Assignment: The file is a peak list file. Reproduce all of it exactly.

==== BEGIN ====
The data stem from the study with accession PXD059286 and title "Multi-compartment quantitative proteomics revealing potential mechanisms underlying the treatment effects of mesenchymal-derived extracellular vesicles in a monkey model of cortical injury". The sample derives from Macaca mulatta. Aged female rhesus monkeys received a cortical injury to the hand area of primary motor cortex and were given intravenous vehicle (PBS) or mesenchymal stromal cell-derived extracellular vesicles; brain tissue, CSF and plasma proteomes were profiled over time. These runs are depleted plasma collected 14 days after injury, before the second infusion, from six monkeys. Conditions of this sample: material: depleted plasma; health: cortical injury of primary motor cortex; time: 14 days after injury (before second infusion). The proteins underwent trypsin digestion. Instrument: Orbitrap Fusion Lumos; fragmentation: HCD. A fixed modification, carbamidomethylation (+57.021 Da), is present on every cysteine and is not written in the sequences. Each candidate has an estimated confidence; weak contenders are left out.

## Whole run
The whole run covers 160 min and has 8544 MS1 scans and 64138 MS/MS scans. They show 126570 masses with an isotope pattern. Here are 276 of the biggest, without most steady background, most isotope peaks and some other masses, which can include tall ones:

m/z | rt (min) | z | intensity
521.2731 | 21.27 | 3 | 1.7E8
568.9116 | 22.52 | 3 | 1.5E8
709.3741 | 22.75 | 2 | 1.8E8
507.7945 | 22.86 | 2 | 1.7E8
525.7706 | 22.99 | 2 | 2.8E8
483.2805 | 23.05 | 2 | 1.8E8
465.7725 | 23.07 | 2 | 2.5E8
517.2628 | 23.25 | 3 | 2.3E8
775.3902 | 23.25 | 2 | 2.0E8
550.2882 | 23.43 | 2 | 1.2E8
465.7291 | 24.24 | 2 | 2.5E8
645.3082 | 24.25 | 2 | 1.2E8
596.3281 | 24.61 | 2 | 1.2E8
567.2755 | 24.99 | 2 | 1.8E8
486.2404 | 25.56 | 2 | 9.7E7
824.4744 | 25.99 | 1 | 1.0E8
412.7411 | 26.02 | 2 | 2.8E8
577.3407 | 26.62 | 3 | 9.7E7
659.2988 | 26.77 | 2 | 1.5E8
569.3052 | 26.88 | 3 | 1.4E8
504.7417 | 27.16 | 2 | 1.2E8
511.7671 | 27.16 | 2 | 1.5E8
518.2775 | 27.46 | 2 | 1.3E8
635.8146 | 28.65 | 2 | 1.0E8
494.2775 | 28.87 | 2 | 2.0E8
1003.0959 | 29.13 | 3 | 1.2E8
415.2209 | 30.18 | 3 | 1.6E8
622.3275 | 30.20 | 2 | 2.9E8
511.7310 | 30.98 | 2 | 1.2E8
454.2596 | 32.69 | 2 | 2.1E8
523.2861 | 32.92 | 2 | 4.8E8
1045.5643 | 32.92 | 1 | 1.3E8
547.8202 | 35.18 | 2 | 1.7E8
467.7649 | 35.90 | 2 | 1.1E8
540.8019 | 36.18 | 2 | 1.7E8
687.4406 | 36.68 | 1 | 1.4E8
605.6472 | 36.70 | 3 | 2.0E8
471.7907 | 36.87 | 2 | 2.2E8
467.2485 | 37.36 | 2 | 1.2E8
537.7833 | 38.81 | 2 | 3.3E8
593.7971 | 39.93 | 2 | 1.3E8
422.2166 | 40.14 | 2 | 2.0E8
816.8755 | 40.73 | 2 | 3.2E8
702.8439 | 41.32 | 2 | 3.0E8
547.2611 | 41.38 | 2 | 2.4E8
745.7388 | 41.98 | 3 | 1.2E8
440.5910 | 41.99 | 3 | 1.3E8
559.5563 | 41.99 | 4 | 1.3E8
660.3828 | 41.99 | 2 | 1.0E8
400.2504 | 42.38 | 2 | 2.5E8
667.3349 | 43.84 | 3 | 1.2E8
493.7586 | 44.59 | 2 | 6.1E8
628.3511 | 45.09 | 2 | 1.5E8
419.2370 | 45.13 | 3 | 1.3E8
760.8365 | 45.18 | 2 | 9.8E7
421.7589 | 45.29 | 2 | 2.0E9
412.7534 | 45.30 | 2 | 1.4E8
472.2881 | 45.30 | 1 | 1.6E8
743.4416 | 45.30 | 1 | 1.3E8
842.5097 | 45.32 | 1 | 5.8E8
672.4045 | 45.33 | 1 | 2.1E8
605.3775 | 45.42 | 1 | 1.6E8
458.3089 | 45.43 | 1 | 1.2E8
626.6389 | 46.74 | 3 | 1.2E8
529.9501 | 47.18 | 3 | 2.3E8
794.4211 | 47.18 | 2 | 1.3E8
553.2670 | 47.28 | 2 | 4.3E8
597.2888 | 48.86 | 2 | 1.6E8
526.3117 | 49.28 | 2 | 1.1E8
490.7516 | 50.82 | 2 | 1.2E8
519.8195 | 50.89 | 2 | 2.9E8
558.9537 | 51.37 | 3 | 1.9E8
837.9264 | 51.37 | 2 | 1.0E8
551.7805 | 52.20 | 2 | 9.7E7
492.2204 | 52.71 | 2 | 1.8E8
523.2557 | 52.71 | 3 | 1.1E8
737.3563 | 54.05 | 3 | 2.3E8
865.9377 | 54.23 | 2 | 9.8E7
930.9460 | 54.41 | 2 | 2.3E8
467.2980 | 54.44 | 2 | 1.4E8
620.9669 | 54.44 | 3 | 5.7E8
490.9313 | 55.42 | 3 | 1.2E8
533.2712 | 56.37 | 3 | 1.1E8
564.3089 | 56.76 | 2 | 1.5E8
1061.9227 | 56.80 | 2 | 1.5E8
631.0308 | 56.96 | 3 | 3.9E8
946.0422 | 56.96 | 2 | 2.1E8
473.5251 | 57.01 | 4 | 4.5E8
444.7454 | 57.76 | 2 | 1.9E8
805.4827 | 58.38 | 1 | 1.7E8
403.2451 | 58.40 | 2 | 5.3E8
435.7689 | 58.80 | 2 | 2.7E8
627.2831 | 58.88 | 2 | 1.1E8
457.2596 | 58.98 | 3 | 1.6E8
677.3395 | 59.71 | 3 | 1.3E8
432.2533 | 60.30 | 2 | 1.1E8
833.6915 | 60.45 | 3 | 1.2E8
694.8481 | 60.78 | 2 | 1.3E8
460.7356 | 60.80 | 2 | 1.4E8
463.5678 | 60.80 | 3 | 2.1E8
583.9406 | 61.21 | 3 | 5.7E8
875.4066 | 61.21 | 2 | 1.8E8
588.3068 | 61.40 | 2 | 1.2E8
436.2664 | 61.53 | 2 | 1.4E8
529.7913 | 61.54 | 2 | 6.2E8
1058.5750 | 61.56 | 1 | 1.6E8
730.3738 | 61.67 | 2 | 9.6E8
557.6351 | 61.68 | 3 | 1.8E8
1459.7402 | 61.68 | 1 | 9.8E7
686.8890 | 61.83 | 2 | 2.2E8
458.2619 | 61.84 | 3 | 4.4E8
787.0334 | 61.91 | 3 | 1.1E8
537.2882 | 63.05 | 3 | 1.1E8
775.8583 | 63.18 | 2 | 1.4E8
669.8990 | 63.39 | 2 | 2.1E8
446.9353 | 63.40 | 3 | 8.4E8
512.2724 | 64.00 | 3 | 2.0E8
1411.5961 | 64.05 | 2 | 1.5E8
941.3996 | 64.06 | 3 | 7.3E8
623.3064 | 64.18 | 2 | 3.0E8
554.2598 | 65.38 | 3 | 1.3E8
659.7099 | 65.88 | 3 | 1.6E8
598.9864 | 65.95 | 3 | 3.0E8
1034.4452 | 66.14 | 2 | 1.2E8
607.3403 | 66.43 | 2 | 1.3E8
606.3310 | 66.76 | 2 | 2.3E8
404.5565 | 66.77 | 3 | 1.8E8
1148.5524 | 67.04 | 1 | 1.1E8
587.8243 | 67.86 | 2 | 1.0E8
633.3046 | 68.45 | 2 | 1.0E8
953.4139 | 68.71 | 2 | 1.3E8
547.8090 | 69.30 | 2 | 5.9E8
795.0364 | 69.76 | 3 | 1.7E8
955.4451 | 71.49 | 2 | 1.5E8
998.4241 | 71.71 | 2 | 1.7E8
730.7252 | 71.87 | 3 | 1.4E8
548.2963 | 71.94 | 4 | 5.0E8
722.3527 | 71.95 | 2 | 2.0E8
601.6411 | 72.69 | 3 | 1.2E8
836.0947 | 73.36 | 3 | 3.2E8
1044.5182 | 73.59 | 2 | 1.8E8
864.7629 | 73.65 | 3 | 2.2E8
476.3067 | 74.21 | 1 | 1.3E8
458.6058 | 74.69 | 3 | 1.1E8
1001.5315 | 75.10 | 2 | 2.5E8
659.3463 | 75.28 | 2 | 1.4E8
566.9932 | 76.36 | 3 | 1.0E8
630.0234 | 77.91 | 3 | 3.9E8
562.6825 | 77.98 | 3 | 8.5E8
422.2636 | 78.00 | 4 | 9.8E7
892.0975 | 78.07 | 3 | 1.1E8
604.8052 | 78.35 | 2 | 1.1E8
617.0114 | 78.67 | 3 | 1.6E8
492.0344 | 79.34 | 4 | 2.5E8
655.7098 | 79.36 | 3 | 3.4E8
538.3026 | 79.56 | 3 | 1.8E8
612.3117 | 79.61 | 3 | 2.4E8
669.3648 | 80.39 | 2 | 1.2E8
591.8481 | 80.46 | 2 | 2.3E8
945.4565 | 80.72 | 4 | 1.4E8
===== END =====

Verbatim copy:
The data stem from the study with accession PXD059286 and title "Multi-compartment quantitative proteomics revealing potential mechanisms underlying the treatment effects of mesenchymal-derived extracellular vesicles in a monkey model of cortical injury". The sample derives from Macaca mulatta. Aged female rhesus monkeys received a cortical injury to the hand area of primary motor cortex and were given intravenous vehicle (PBS) or mesenchymal stromal cell-derived extracellular vesicles; brain tissue, CSF and plasma proteomes were profiled over time. These runs are depleted plasma collected 14 days after injury, before the second infusion, from six monkeys. Conditions of this sample: material: depleted plasma; health: cortical injury of primary motor cortex; time: 14 days after injury (before second infusion). The proteins underwent trypsin digestion. Instrument: Orbitrap Fusion Lumos; fragmentation: HCD. A fixed modification, carbamidomethylation (+57.021 Da), is present on every cysteine and is not written in the sequences. Each candidate has an estimated confidence; weak contenders are left out.

## Whole run
The whole run covers 160 min and has 8544 MS1 scans and 64138 MS/MS scans. They show 126570 masses with an isotope pattern. Here are 276 of the biggest, without most steady background, most isotope peaks and some other masses, which can include tall ones:

m/z | rt (min) | z | intensity
521.2731 | 21.27 | 3 | 1.7E8
568.9116 | 22.52 | 3 | 1.5E8
709.3741 | 22.75 | 2 | 1.8E8
507.7945 | 22.86 | 2 | 1.7E8
525.7706 | 22.99 | 2 | 2.8E8
483.2805 | 23.05 | 2 | 1.8E8
465.7725 | 23.07 | 2 | 2.5E8
517.2628 | 23.25 | 3 | 2.3E8
775.3902 | 23.25 | 2 | 2.0E8
550.2882 | 23.43 | 2 | 1.2E8
465.7291 | 24.24 | 2 | 2.5E8
645.3082 | 24.25 | 2 | 1.2E8
596.3281 | 24.61 | 2 | 1.2E8
567.2755 | 24.99 | 2 | 1.8E8
486.2404 | 25.56 | 2 | 9.7E7
824.4744 | 25.99 | 1 | 1.0E8
412.7411 | 26.02 | 2 | 2.8E8
577.3407 | 26.62 | 3 | 9.7E7
659.2988 | 26.77 | 2 | 1.5E8
569.3052 | 26.88 | 3 | 1.4E8
504.7417 | 27.16 | 2 | 1.2E8
511.7671 | 27.16 | 2 | 1.5E8
518.2775 | 27.46 | 2 | 1.3E8
635.8146 | 28.65 | 2 | 1.0E8
494.2775 | 28.87 | 2 | 2.0E8
1003.0959 | 29.13 | 3 | 1.2E8
415.2209 | 30.18 | 3 | 1.6E8
622.3275 | 30.20 | 2 | 2.9E8
511.7310 | 30.98 | 2 | 1.2E8
454.2596 | 32.69 | 2 | 2.1E8
523.2861 | 32.92 | 2 | 4.8E8
1045.5643 | 32.92 | 1 | 1.3E8
547.8202 | 35.18 | 2 | 1.7E8
467.7649 | 35.90 | 2 | 1.1E8
540.8019 | 36.18 | 2 | 1.7E8
687.4406 | 36.68 | 1 | 1.4E8
605.6472 | 36.70 | 3 | 2.0E8
471.7907 | 36.87 | 2 | 2.2E8
467.2485 | 37.36 | 2 | 1.2E8
537.7833 | 38.81 | 2 | 3.3E8
593.7971 | 39.93 | 2 | 1.3E8
422.2166 | 40.14 | 2 | 2.0E8
816.8755 | 40.73 | 2 | 3.2E8
702.8439 | 41.32 | 2 | 3.0E8
547.2611 | 41.38 | 2 | 2.4E8
745.7388 | 41.98 | 3 | 1.2E8
440.5910 | 41.99 | 3 | 1.3E8
559.5563 | 41.99 | 4 | 1.3E8
660.3828 | 41.99 | 2 | 1.0E8
400.2504 | 42.38 | 2 | 2.5E8
667.3349 | 43.84 | 3 | 1.2E8
493.7586 | 44.59 | 2 | 6.1E8
628.3511 | 45.09 | 2 | 1.5E8
419.2370 | 45.13 | 3 | 1.3E8
760.8365 | 45.18 | 2 | 9.8E7
421.7589 | 45.29 | 2 | 2.0E9
412.7534 | 45.30 | 2 | 1.4E8
472.2881 | 45.30 | 1 | 1.6E8
743.4416 | 45.30 | 1 | 1.3E8
842.5097 | 45.32 | 1 | 5.8E8
672.4045 | 45.33 | 1 | 2.1E8
605.3775 | 45.42 | 1 | 1.6E8
458.3089 | 45.43 | 1 | 1.2E8
626.6389 | 46.74 | 3 | 1.2E8
529.9501 | 47.18 | 3 | 2.3E8
794.4211 | 47.18 | 2 | 1.3E8
553.2670 | 47.28 | 2 | 4.3E8
597.2888 | 48.86 | 2 | 1.6E8
526.3117 | 49.28 | 2 | 1.1E8
490.7516 | 50.82 | 2 | 1.2E8
519.8195 | 50.89 | 2 | 2.9E8
558.9537 | 51.37 | 3 | 1.9E8
837.9264 | 51.37 | 2 | 1.0E8
551.7805 | 52.20 | 2 | 9.7E7
492.2204 | 52.71 | 2 | 1.8E8
523.2557 | 52.71 | 3 | 1.1E8
737.3563 | 54.05 | 3 | 2.3E8
865.9377 | 54.23 | 2 | 9.8E7
930.9460 | 54.41 | 2 | 2.3E8
467.2980 | 54.44 | 2 | 1.4E8
620.9669 | 54.44 | 3 | 5.7E8
490.9313 | 55.42 | 3 | 1.2E8
533.2712 | 56.37 | 3 | 1.1E8
564.3089 | 56.76 | 2 | 1.5E8
1061.9227 | 56.80 | 2 | 1.5E8
631.0308 | 56.96 | 3 | 3.9E8
946.0422 | 56.96 | 2 | 2.1E8
473.5251 | 57.01 | 4 | 4.5E8
444.7454 | 57.76 | 2 | 1.9E8
805.4827 | 58.38 | 1 | 1.7E8
403.2451 | 58.40 | 2 | 5.3E8
435.7689 | 58.80 | 2 | 2.7E8
627.2831 | 58.88 | 2 | 1.1E8
457.2596 | 58.98 | 3 | 1.6E8
677.3395 | 59.71 | 3 | 1.3E8
432.2533 | 60.30 | 2 | 1.1E8
833.6915 | 60.45 | 3 | 1.2E8
694.8481 | 60.78 | 2 | 1.3E8
460.7356 | 60.80 | 2 | 1.4E8
463.5678 | 60.80 | 3 | 2.1E8
583.9406 | 61.21 | 3 | 5.7E8
875.4066 | 61.21 | 2 | 1.8E8
588.3068 | 61.40 | 2 | 1.2E8
436.2664 | 61.53 | 2 | 1.4E8
529.7913 | 61.54 | 2 | 6.2E8
1058.5750 | 61.56 | 1 | 1.6E8
730.3738 | 61.67 | 2 | 9.6E8
557.6351 | 61.68 | 3 | 1.8E8
1459.7402 | 61.68 | 1 | 9.8E7
686.8890 | 61.83 | 2 | 2.2E8
458.2619 | 61.84 | 3 | 4.4E8
787.0334 | 61.91 | 3 | 1.1E8
537.2882 | 63.05 | 3 | 1.1E8
775.8583 | 63.18 | 2 | 1.4E8
669.8990 | 63.39 | 2 | 2.1E8
446.9353 | 63.40 | 3 | 8.4E8
512.2724 | 64.00 | 3 | 2.0E8
1411.5961 | 64.05 | 2 | 1.5E8
941.3996 | 64.06 | 3 | 7.3E8
623.3064 | 64.18 | 2 | 3.0E8
554.2598 | 65.38 | 3 | 1.3E8
659.7099 | 65.88 | 3 | 1.6E8
598.9864 | 65.95 | 3 | 3.0E8
1034.4452 | 66.14 | 2 | 1.2E8
607.3403 | 66.43 | 2 | 1.3E8
606.3310 | 66.76 | 2 | 2.3E8
404.5565 | 66.77 | 3 | 1.8E8
1148.5524 | 67.04 | 1 | 1.1E8
587.8243 | 67.86 | 2 | 1.0E8
633.3046 | 68.45 | 2 | 1.0E8
953.4139 | 68.71 | 2 | 1.3E8
547.8090 | 69.30 | 2 | 5.9E8
795.0364 | 69.76 | 3 | 1.7E8
955.4451 | 71.49 | 2 | 1.5E8
998.4241 | 71.71 | 2 | 1.7E8
730.7252 | 71.87 | 3 | 1.4E8
548.2963 | 71.94 | 4 | 5.0E8
722.3527 | 71.95 | 2 | 2.0E8
601.6411 | 72.69 | 3 | 1.2E8
836.0947 | 73.36 | 3 | 3.2E8
1044.5182 | 73.59 | 2 | 1.8E8
864.7629 | 73.65 | 3 | 2.2E8
476.3067 | 74.21 | 1 | 1.3E8
458.6058 | 74.69 | 3 | 1.1E8
1001.5315 | 75.10 | 2 | 2.5E8
659.3463 | 75.28 | 2 | 1.4E8
566.9932 | 76.36 | 3 | 1.0E8
630.0234 | 77.91 | 3 | 3.9E8
562.6825 | 77.98 | 3 | 8.5E8
422.2636 | 78.00 | 4 | 9.8E7
892.0975 | 78.07 | 3 | 1.1E8
604.8052 | 78.35 | 2 | 1.1E8
617.0114 | 78.67 | 3 | 1.6E8
492.0344 | 79.34 | 4 | 2.5E8
655.7098 | 79.36 | 3 | 3.4E8
538.3026 | 79.56 | 3 | 1.8E8
612.3117 | 79.61 | 3 | 2.4E8
669.3648 | 80.39 | 2 | 1.2E8
591.8481 | 80.46 | 2 | 2.3E8
945.4565 | 80.72 | 4 | 1.4E8